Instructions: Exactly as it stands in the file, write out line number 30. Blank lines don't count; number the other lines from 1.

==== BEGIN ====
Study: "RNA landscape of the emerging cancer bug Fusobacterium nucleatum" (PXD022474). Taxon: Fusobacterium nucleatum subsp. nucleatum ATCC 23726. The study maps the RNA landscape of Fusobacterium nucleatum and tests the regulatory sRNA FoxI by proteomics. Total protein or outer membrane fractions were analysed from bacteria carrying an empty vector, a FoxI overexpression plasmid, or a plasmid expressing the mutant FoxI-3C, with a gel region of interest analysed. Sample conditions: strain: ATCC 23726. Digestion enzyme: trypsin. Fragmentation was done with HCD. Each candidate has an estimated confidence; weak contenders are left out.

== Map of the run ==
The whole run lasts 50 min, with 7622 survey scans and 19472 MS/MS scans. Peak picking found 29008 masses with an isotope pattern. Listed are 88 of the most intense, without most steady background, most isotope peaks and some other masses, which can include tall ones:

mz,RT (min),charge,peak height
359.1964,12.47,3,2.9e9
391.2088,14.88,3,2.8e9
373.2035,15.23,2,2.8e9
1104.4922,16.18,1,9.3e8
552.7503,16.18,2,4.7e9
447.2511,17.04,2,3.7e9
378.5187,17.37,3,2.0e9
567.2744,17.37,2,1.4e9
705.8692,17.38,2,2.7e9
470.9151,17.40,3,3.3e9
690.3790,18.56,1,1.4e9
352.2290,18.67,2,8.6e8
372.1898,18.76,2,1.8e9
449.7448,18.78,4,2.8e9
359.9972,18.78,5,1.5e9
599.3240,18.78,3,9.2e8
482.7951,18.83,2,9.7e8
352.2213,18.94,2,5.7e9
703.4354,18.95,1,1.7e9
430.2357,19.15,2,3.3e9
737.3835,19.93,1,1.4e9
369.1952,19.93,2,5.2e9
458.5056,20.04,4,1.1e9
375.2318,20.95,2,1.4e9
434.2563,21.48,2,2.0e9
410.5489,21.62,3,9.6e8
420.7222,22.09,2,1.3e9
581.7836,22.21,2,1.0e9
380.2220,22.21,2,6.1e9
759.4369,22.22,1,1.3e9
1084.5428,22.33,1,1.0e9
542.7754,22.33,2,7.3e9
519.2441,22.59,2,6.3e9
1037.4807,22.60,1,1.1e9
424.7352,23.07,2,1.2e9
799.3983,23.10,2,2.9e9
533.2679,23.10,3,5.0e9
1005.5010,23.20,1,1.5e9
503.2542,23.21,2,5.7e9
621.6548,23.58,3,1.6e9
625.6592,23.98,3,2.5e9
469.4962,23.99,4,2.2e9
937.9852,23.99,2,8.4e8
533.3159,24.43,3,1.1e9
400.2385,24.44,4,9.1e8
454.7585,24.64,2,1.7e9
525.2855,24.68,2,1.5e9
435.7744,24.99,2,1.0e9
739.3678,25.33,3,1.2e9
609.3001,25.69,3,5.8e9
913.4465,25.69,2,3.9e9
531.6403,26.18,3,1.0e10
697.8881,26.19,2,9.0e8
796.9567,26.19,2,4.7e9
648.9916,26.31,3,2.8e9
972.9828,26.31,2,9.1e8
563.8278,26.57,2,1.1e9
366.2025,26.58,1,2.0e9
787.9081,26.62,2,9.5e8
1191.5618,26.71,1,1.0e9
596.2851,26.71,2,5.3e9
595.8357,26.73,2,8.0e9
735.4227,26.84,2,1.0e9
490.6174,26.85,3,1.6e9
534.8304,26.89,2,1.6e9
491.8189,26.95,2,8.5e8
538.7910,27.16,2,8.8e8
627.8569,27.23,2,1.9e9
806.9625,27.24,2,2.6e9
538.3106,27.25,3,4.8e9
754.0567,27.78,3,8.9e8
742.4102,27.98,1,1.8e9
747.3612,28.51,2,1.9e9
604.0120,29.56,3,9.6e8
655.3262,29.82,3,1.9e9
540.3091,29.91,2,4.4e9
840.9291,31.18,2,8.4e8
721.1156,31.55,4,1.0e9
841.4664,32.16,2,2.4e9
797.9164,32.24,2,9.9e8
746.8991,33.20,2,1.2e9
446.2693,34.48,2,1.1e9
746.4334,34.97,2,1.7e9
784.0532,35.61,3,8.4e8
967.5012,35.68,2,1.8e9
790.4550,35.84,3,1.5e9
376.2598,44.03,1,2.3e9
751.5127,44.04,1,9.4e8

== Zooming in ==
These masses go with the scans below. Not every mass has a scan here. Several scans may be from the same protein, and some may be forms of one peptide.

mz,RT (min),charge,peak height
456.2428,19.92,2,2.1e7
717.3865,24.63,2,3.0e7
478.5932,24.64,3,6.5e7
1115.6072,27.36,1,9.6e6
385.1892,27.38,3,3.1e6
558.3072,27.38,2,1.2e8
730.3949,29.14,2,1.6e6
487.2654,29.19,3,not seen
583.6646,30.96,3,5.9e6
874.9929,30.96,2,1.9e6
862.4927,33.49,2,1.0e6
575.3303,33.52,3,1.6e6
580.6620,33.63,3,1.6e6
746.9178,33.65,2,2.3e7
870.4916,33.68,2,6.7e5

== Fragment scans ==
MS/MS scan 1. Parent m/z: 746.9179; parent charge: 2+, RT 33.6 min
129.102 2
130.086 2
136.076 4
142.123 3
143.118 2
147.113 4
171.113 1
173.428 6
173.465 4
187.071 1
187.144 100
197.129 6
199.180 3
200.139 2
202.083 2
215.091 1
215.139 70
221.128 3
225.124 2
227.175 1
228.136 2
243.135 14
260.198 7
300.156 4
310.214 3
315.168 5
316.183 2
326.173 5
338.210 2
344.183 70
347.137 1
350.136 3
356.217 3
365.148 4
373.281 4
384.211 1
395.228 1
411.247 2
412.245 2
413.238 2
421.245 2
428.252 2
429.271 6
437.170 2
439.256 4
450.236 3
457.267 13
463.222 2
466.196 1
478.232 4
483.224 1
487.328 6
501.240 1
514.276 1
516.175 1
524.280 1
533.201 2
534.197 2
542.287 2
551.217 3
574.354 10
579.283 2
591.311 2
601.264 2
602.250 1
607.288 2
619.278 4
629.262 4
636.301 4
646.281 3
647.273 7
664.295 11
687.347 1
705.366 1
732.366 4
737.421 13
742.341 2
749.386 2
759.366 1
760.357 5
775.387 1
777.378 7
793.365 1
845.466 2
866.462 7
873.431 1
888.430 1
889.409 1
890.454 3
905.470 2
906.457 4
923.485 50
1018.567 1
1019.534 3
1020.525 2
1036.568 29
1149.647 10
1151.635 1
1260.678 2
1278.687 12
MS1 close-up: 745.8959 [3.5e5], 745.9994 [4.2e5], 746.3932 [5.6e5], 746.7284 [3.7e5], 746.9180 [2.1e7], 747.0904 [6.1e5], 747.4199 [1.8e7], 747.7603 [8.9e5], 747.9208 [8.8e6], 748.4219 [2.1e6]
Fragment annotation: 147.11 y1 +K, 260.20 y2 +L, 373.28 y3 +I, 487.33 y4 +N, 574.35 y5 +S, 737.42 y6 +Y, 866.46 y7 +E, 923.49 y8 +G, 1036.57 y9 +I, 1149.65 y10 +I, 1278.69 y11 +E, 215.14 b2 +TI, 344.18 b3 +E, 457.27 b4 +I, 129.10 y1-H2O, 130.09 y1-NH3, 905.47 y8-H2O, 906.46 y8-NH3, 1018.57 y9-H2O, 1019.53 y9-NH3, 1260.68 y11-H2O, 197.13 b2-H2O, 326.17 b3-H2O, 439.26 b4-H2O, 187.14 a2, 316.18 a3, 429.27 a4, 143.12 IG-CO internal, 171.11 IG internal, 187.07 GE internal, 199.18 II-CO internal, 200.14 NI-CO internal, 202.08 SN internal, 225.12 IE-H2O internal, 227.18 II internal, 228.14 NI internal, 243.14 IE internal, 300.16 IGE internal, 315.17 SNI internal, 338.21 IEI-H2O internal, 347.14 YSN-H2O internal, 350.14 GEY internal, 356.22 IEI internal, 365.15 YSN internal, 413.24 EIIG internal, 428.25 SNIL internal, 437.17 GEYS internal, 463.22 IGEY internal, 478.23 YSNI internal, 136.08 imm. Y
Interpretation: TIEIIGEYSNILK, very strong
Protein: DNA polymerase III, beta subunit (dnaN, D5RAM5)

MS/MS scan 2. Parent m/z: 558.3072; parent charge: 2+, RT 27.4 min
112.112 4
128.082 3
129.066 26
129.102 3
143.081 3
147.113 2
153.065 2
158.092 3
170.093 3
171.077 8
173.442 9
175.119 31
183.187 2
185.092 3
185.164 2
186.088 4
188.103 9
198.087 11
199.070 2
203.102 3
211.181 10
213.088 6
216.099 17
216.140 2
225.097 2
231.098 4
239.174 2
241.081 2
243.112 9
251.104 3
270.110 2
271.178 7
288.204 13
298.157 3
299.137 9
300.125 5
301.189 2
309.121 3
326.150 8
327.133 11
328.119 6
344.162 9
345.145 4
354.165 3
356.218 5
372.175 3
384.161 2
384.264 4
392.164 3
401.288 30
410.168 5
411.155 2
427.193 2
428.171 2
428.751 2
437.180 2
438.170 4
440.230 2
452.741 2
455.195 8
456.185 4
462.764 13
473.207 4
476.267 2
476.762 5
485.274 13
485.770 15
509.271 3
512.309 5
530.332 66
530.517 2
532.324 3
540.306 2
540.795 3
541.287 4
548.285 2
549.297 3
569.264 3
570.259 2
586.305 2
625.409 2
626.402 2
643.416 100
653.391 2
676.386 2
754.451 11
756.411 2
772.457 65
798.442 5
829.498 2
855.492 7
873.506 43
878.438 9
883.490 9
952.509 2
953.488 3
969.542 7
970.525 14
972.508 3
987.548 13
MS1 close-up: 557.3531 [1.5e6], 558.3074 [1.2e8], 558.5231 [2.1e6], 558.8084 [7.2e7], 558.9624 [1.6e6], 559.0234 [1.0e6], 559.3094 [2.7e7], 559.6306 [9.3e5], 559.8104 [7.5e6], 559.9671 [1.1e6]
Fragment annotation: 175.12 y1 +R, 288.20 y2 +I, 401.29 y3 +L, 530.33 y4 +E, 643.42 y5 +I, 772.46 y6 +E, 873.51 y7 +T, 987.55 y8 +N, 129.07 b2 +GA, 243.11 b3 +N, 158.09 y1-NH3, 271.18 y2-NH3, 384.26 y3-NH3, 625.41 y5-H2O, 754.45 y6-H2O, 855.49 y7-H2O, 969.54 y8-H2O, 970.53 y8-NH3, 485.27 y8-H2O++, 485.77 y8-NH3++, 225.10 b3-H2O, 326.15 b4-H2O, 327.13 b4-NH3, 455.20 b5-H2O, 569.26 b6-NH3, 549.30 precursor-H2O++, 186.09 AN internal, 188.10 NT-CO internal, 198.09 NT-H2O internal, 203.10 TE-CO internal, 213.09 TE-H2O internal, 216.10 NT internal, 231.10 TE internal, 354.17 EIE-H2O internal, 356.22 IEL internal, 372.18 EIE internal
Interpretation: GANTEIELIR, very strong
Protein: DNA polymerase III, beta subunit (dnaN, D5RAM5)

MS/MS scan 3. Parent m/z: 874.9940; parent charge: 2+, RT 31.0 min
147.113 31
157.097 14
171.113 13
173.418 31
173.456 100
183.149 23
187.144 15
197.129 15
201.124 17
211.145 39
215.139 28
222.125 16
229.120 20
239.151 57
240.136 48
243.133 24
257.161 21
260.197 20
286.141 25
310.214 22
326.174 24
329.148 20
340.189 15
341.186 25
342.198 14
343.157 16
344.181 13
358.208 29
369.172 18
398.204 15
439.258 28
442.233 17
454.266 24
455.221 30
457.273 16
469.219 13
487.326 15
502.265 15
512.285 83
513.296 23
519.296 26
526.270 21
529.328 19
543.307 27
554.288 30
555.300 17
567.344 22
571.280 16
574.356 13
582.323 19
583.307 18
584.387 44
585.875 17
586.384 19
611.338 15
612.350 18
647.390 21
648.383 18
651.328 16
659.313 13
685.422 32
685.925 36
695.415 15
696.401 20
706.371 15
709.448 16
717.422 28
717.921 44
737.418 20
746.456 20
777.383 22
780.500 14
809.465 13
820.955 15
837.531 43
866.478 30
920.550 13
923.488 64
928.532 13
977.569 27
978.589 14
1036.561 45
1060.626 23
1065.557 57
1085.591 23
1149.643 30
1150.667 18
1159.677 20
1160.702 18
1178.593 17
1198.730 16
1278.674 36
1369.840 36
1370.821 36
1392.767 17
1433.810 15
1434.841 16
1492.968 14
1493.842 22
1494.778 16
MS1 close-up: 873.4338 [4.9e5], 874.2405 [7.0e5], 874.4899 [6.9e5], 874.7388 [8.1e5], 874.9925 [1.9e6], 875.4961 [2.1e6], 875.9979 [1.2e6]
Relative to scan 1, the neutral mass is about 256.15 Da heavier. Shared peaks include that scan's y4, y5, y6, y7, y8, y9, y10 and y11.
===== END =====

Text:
410.5489,21.62,3,9.6e8